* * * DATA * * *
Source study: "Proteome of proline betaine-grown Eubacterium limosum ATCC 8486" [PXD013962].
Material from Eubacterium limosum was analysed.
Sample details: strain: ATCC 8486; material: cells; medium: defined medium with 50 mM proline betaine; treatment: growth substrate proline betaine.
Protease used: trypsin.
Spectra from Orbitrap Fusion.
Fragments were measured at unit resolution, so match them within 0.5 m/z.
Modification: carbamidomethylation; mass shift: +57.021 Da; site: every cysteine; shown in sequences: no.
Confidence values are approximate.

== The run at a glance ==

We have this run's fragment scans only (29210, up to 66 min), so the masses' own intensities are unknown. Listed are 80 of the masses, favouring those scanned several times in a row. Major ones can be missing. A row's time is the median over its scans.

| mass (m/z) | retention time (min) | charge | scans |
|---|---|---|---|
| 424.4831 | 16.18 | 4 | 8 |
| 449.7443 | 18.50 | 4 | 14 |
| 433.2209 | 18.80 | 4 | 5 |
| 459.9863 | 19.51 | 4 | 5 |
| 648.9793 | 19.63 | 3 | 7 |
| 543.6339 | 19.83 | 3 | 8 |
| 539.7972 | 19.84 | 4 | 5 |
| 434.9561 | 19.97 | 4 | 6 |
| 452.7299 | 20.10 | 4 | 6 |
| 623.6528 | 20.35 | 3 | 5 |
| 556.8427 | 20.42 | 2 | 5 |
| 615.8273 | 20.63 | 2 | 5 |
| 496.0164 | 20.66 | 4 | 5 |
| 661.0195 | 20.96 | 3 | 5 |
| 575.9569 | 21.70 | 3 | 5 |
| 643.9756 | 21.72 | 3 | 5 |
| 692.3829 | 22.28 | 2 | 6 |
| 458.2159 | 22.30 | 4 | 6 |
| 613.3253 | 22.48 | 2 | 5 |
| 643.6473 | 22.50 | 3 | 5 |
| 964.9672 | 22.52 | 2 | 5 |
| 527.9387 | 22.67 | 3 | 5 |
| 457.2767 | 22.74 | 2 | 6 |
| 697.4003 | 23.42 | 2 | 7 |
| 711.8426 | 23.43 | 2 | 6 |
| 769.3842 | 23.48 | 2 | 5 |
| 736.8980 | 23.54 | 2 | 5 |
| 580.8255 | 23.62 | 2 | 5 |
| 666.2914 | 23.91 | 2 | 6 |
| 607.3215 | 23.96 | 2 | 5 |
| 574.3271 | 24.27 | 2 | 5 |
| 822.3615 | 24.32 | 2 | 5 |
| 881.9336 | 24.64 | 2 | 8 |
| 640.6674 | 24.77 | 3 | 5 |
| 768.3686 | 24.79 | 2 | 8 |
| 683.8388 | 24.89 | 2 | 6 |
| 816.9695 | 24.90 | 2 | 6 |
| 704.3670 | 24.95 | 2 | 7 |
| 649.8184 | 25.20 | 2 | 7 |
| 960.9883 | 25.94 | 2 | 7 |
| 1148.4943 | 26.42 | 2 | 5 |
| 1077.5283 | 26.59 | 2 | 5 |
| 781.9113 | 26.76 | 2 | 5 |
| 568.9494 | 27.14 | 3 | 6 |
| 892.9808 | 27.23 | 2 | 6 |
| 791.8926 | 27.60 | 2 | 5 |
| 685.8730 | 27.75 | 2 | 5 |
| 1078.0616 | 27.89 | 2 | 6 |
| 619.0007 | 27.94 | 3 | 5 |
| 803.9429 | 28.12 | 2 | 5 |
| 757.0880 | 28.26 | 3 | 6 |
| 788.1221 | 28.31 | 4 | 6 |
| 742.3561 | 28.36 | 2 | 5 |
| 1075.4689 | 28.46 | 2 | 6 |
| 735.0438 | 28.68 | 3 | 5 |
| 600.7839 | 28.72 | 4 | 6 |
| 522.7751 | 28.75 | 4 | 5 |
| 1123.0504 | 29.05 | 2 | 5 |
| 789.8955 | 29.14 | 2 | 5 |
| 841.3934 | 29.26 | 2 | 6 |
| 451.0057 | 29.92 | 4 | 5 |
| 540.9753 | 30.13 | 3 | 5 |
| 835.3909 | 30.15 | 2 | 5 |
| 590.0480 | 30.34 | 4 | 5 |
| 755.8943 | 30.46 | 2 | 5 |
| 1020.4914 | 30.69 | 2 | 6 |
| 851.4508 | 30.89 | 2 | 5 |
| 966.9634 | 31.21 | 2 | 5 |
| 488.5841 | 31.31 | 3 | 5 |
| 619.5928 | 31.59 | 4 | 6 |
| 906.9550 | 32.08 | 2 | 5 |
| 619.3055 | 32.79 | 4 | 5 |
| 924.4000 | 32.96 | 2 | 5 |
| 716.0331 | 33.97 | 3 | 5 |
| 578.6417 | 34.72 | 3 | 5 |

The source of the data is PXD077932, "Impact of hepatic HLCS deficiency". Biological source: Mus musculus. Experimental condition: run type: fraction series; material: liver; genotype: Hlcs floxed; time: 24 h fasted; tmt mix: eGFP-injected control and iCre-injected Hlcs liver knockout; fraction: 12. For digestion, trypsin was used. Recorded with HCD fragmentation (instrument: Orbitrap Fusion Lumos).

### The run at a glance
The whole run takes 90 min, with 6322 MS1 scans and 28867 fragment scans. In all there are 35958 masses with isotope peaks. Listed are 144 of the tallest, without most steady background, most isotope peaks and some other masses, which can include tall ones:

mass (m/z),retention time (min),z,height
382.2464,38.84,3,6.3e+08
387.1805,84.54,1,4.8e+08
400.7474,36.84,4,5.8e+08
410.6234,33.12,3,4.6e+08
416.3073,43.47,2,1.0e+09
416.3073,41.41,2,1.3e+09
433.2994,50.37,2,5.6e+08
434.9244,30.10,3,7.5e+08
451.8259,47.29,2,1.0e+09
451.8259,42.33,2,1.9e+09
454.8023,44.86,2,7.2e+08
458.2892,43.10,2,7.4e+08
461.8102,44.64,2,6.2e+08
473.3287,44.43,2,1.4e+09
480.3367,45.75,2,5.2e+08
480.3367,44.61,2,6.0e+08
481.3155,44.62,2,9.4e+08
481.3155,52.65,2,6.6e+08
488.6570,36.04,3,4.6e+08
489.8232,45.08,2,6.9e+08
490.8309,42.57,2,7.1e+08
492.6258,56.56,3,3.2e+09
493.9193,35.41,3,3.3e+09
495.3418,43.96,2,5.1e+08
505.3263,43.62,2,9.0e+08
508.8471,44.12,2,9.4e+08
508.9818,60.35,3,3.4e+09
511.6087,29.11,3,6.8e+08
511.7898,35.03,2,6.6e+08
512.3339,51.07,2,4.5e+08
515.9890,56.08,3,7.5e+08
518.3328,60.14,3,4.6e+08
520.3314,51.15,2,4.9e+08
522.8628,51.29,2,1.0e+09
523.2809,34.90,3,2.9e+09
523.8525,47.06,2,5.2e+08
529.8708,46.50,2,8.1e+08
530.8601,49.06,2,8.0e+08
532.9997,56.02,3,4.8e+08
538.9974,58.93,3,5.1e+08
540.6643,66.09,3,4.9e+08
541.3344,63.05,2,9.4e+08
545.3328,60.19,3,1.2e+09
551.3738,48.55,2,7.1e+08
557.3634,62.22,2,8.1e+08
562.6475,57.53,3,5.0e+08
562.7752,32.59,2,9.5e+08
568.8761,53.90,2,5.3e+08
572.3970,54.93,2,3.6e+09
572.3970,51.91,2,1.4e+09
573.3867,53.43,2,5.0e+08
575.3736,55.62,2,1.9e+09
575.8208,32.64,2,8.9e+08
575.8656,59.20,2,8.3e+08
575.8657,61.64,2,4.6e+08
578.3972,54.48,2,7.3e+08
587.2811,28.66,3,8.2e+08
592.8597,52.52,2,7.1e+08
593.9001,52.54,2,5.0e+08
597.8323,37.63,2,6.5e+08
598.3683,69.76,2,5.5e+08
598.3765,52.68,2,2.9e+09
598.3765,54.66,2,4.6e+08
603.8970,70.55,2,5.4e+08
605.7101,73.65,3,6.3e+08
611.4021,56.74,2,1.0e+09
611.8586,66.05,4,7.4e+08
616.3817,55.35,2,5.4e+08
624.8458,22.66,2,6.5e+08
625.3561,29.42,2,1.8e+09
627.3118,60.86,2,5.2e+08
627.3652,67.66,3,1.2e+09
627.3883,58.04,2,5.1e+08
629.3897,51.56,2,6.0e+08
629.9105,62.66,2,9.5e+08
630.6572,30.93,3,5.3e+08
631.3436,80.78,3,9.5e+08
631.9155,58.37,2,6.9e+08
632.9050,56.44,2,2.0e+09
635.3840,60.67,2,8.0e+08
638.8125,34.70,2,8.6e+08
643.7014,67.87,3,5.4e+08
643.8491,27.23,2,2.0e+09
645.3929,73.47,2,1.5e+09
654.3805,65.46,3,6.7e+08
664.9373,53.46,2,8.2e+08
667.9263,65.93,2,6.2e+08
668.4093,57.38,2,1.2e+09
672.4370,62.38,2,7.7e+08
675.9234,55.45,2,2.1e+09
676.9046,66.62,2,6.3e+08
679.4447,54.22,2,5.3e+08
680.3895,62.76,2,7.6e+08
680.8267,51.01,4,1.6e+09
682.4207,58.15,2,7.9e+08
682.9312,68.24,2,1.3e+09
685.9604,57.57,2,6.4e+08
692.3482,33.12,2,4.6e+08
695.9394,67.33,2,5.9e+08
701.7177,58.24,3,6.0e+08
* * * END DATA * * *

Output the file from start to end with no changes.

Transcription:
Source study: "Proteome of proline betaine-grown Eubacterium limosum ATCC 8486" [PXD013962].
Material from Eubacterium limosum was analysed.
Sample details: strain: ATCC 8486; material: cells; medium: defined medium with 50 mM proline betaine; treatment: growth substrate proline betaine.
Protease used: trypsin.
Spectra from Orbitrap Fusion.
Fragments were measured at unit resolution, so match them within 0.5 m/z.
Modification: carbamidomethylation; mass shift: +57.021 Da; site: every cysteine; shown in sequences: no.
Confidence values are approximate.

== The run at a glance ==

We have this run's fragment scans only (29210, up to 66 min), so the masses' own intensities are unknown. Listed are 80 of the masses, favouring those scanned several times in a row. Major ones can be missing. A row's time is the median over its scans.

| mass (m/z) | retention time (min) | charge | scans |
|---|---|---|---|
| 424.4831 | 16.18 | 4 | 8 |
| 449.7443 | 18.50 | 4 | 14 |
| 433.2209 | 18.80 | 4 | 5 |
| 459.9863 | 19.51 | 4 | 5 |
| 648.9793 | 19.63 | 3 | 7 |
| 543.6339 | 19.83 | 3 | 8 |
| 539.7972 | 19.84 | 4 | 5 |
| 434.9561 | 19.97 | 4 | 6 |
| 452.7299 | 20.10 | 4 | 6 |
| 623.6528 | 20.35 | 3 | 5 |
| 556.8427 | 20.42 | 2 | 5 |
| 615.8273 | 20.63 | 2 | 5 |
| 496.0164 | 20.66 | 4 | 5 |
| 661.0195 | 20.96 | 3 | 5 |
| 575.9569 | 21.70 | 3 | 5 |
| 643.9756 | 21.72 | 3 | 5 |
| 692.3829 | 22.28 | 2 | 6 |
| 458.2159 | 22.30 | 4 | 6 |
| 613.3253 | 22.48 | 2 | 5 |
| 643.6473 | 22.50 | 3 | 5 |
| 964.9672 | 22.52 | 2 | 5 |
| 527.9387 | 22.67 | 3 | 5 |
| 457.2767 | 22.74 | 2 | 6 |
| 697.4003 | 23.42 | 2 | 7 |
| 711.8426 | 23.43 | 2 | 6 |
| 769.3842 | 23.48 | 2 | 5 |
| 736.8980 | 23.54 | 2 | 5 |
| 580.8255 | 23.62 | 2 | 5 |
| 666.2914 | 23.91 | 2 | 6 |
| 607.3215 | 23.96 | 2 | 5 |
| 574.3271 | 24.27 | 2 | 5 |
| 822.3615 | 24.32 | 2 | 5 |
| 881.9336 | 24.64 | 2 | 8 |
| 640.6674 | 24.77 | 3 | 5 |
| 768.3686 | 24.79 | 2 | 8 |
| 683.8388 | 24.89 | 2 | 6 |
| 816.9695 | 24.90 | 2 | 6 |
| 704.3670 | 24.95 | 2 | 7 |
| 649.8184 | 25.20 | 2 | 7 |
| 960.9883 | 25.94 | 2 | 7 |
| 1148.4943 | 26.42 | 2 | 5 |
| 1077.5283 | 26.59 | 2 | 5 |
| 781.9113 | 26.76 | 2 | 5 |
| 568.9494 | 27.14 | 3 | 6 |
| 892.9808 | 27.23 | 2 | 6 |
| 791.8926 | 27.60 | 2 | 5 |
| 685.8730 | 27.75 | 2 | 5 |
| 1078.0616 | 27.89 | 2 | 6 |
| 619.0007 | 27.94 | 3 | 5 |
| 803.9429 | 28.12 | 2 | 5 |
| 757.0880 | 28.26 | 3 | 6 |
| 788.1221 | 28.31 | 4 | 6 |
| 742.3561 | 28.36 | 2 | 5 |
| 1075.4689 | 28.46 | 2 | 6 |
| 735.0438 | 28.68 | 3 | 5 |
| 600.7839 | 28.72 | 4 | 6 |
| 522.7751 | 28.75 | 4 | 5 |
| 1123.0504 | 29.05 | 2 | 5 |
| 789.8955 | 29.14 | 2 | 5 |
| 841.3934 | 29.26 | 2 | 6 |
| 451.0057 | 29.92 | 4 | 5 |
| 540.9753 | 30.13 | 3 | 5 |
| 835.3909 | 30.15 | 2 | 5 |
| 590.0480 | 30.34 | 4 | 5 |
| 755.8943 | 30.46 | 2 | 5 |
| 1020.4914 | 30.69 | 2 | 6 |
| 851.4508 | 30.89 | 2 | 5 |
| 966.9634 | 31.21 | 2 | 5 |
| 488.5841 | 31.31 | 3 | 5 |
| 619.5928 | 31.59 | 4 | 6 |
| 906.9550 | 32.08 | 2 | 5 |
| 619.3055 | 32.79 | 4 | 5 |
| 924.4000 | 32.96 | 2 | 5 |
| 716.0331 | 33.97 | 3 | 5 |
| 578.6417 | 34.72 | 3 | 5 |

The source of the data is PXD077932, "Impact of hepatic HLCS deficiency". Biological source: Mus musculus. Experimental condition: run type: fraction series; material: liver; genotype: Hlcs floxed; time: 24 h fasted; tmt mix: eGFP-injected control and iCre-injected Hlcs liver knockout; fraction: 12. For digestion, trypsin was used. Recorded with HCD fragmentation (instrument: Orbitrap Fusion Lumos).

### The run at a glance
The whole run takes 90 min, with 6322 MS1 scans and 28867 fragment scans. In all there are 35958 masses with isotope peaks. Listed are 144 of the tallest, without most steady background, most isotope peaks and some other masses, which can include tall ones:

mass (m/z),retention time (min),z,height
382.2464,38.84,3,6.3e+08
387.1805,84.54,1,4.8e+08
400.7474,36.84,4,5.8e+08
410.6234,33.12,3,4.6e+08
416.3073,43.47,2,1.0e+09
416.3073,41.41,2,1.3e+09
433.2994,50.37,2,5.6e+08
434.9244,30.10,3,7.5e+08
451.8259,47.29,2,1.0e+09
451.8259,42.33,2,1.9e+09
454.8023,44.86,2,7.2e+08
458.2892,43.10,2,7.4e+08
461.8102,44.64,2,6.2e+08
473.3287,44.43,2,1.4e+09
480.3367,45.75,2,5.2e+08
480.3367,44.61,2,6.0e+08
481.3155,44.62,2,9.4e+08
481.3155,52.65,2,6.6e+08
488.6570,36.04,3,4.6e+08
489.8232,45.08,2,6.9e+08
490.8309,42.57,2,7.1e+08
492.6258,56.56,3,3.2e+09
493.9193,35.41,3,3.3e+09
495.3418,43.96,2,5.1e+08
505.3263,43.62,2,9.0e+08
508.8471,44.12,2,9.4e+08
508.9818,60.35,3,3.4e+09
511.6087,29.11,3,6.8e+08
511.7898,35.03,2,6.6e+08
512.3339,51.07,2,4.5e+08
515.9890,56.08,3,7.5e+08
518.3328,60.14,3,4.6e+08
520.3314,51.15,2,4.9e+08
522.8628,51.29,2,1.0e+09
523.2809,34.90,3,2.9e+09
523.8525,47.06,2,5.2e+08
529.8708,46.50,2,8.1e+08
530.8601,49.06,2,8.0e+08
532.9997,56.02,3,4.8e+08
538.9974,58.93,3,5.1e+08
540.6643,66.09,3,4.9e+08
541.3344,63.05,2,9.4e+08
545.3328,60.19,3,1.2e+09
551.3738,48.55,2,7.1e+08
557.3634,62.22,2,8.1e+08
562.6475,57.53,3,5.0e+08
562.7752,32.59,2,9.5e+08
568.8761,53.90,2,5.3e+08
572.3970,54.93,2,3.6e+09
572.3970,51.91,2,1.4e+09
573.3867,53.43,2,5.0e+08
575.3736,55.62,2,1.9e+09
575.8208,32.64,2,8.9e+08
575.8656,59.20,2,8.3e+08
575.8657,61.64,2,4.6e+08
578.3972,54.48,2,7.3e+08
587.2811,28.66,3,8.2e+08
592.8597,52.52,2,7.1e+08
593.9001,52.54,2,5.0e+08
597.8323,37.63,2,6.5e+08
598.3683,69.76,2,5.5e+08
598.3765,52.68,2,2.9e+09
598.3765,54.66,2,4.6e+08
603.8970,70.55,2,5.4e+08
605.7101,73.65,3,6.3e+08
611.4021,56.74,2,1.0e+09
611.8586,66.05,4,7.4e+08
616.3817,55.35,2,5.4e+08
624.8458,22.66,2,6.5e+08
625.3561,29.42,2,1.8e+09
627.3118,60.86,2,5.2e+08
627.3652,67.66,3,1.2e+09
627.3883,58.04,2,5.1e+08
629.3897,51.56,2,6.0e+08
629.9105,62.66,2,9.5e+08
630.6572,30.93,3,5.3e+08
631.3436,80.78,3,9.5e+08
631.9155,58.37,2,6.9e+08
632.9050,56.44,2,2.0e+09
635.3840,60.67,2,8.0e+08
638.8125,34.70,2,8.6e+08
643.7014,67.87,3,5.4e+08
643.8491,27.23,2,2.0e+09
645.3929,73.47,2,1.5e+09
654.3805,65.46,3,6.7e+08
664.9373,53.46,2,8.2e+08
667.9263,65.93,2,6.2e+08
668.4093,57.38,2,1.2e+09
672.4370,62.38,2,7.7e+08
675.9234,55.45,2,2.1e+09
676.9046,66.62,2,6.3e+08
679.4447,54.22,2,5.3e+08
680.3895,62.76,2,7.6e+08
680.8267,51.01,4,1.6e+09
682.4207,58.15,2,7.9e+08
682.9312,68.24,2,1.3e+09
685.9604,57.57,2,6.4e+08
692.3482,33.12,2,4.6e+08
695.9394,67.33,2,5.9e+08
701.7177,58.24,3,6.0e+08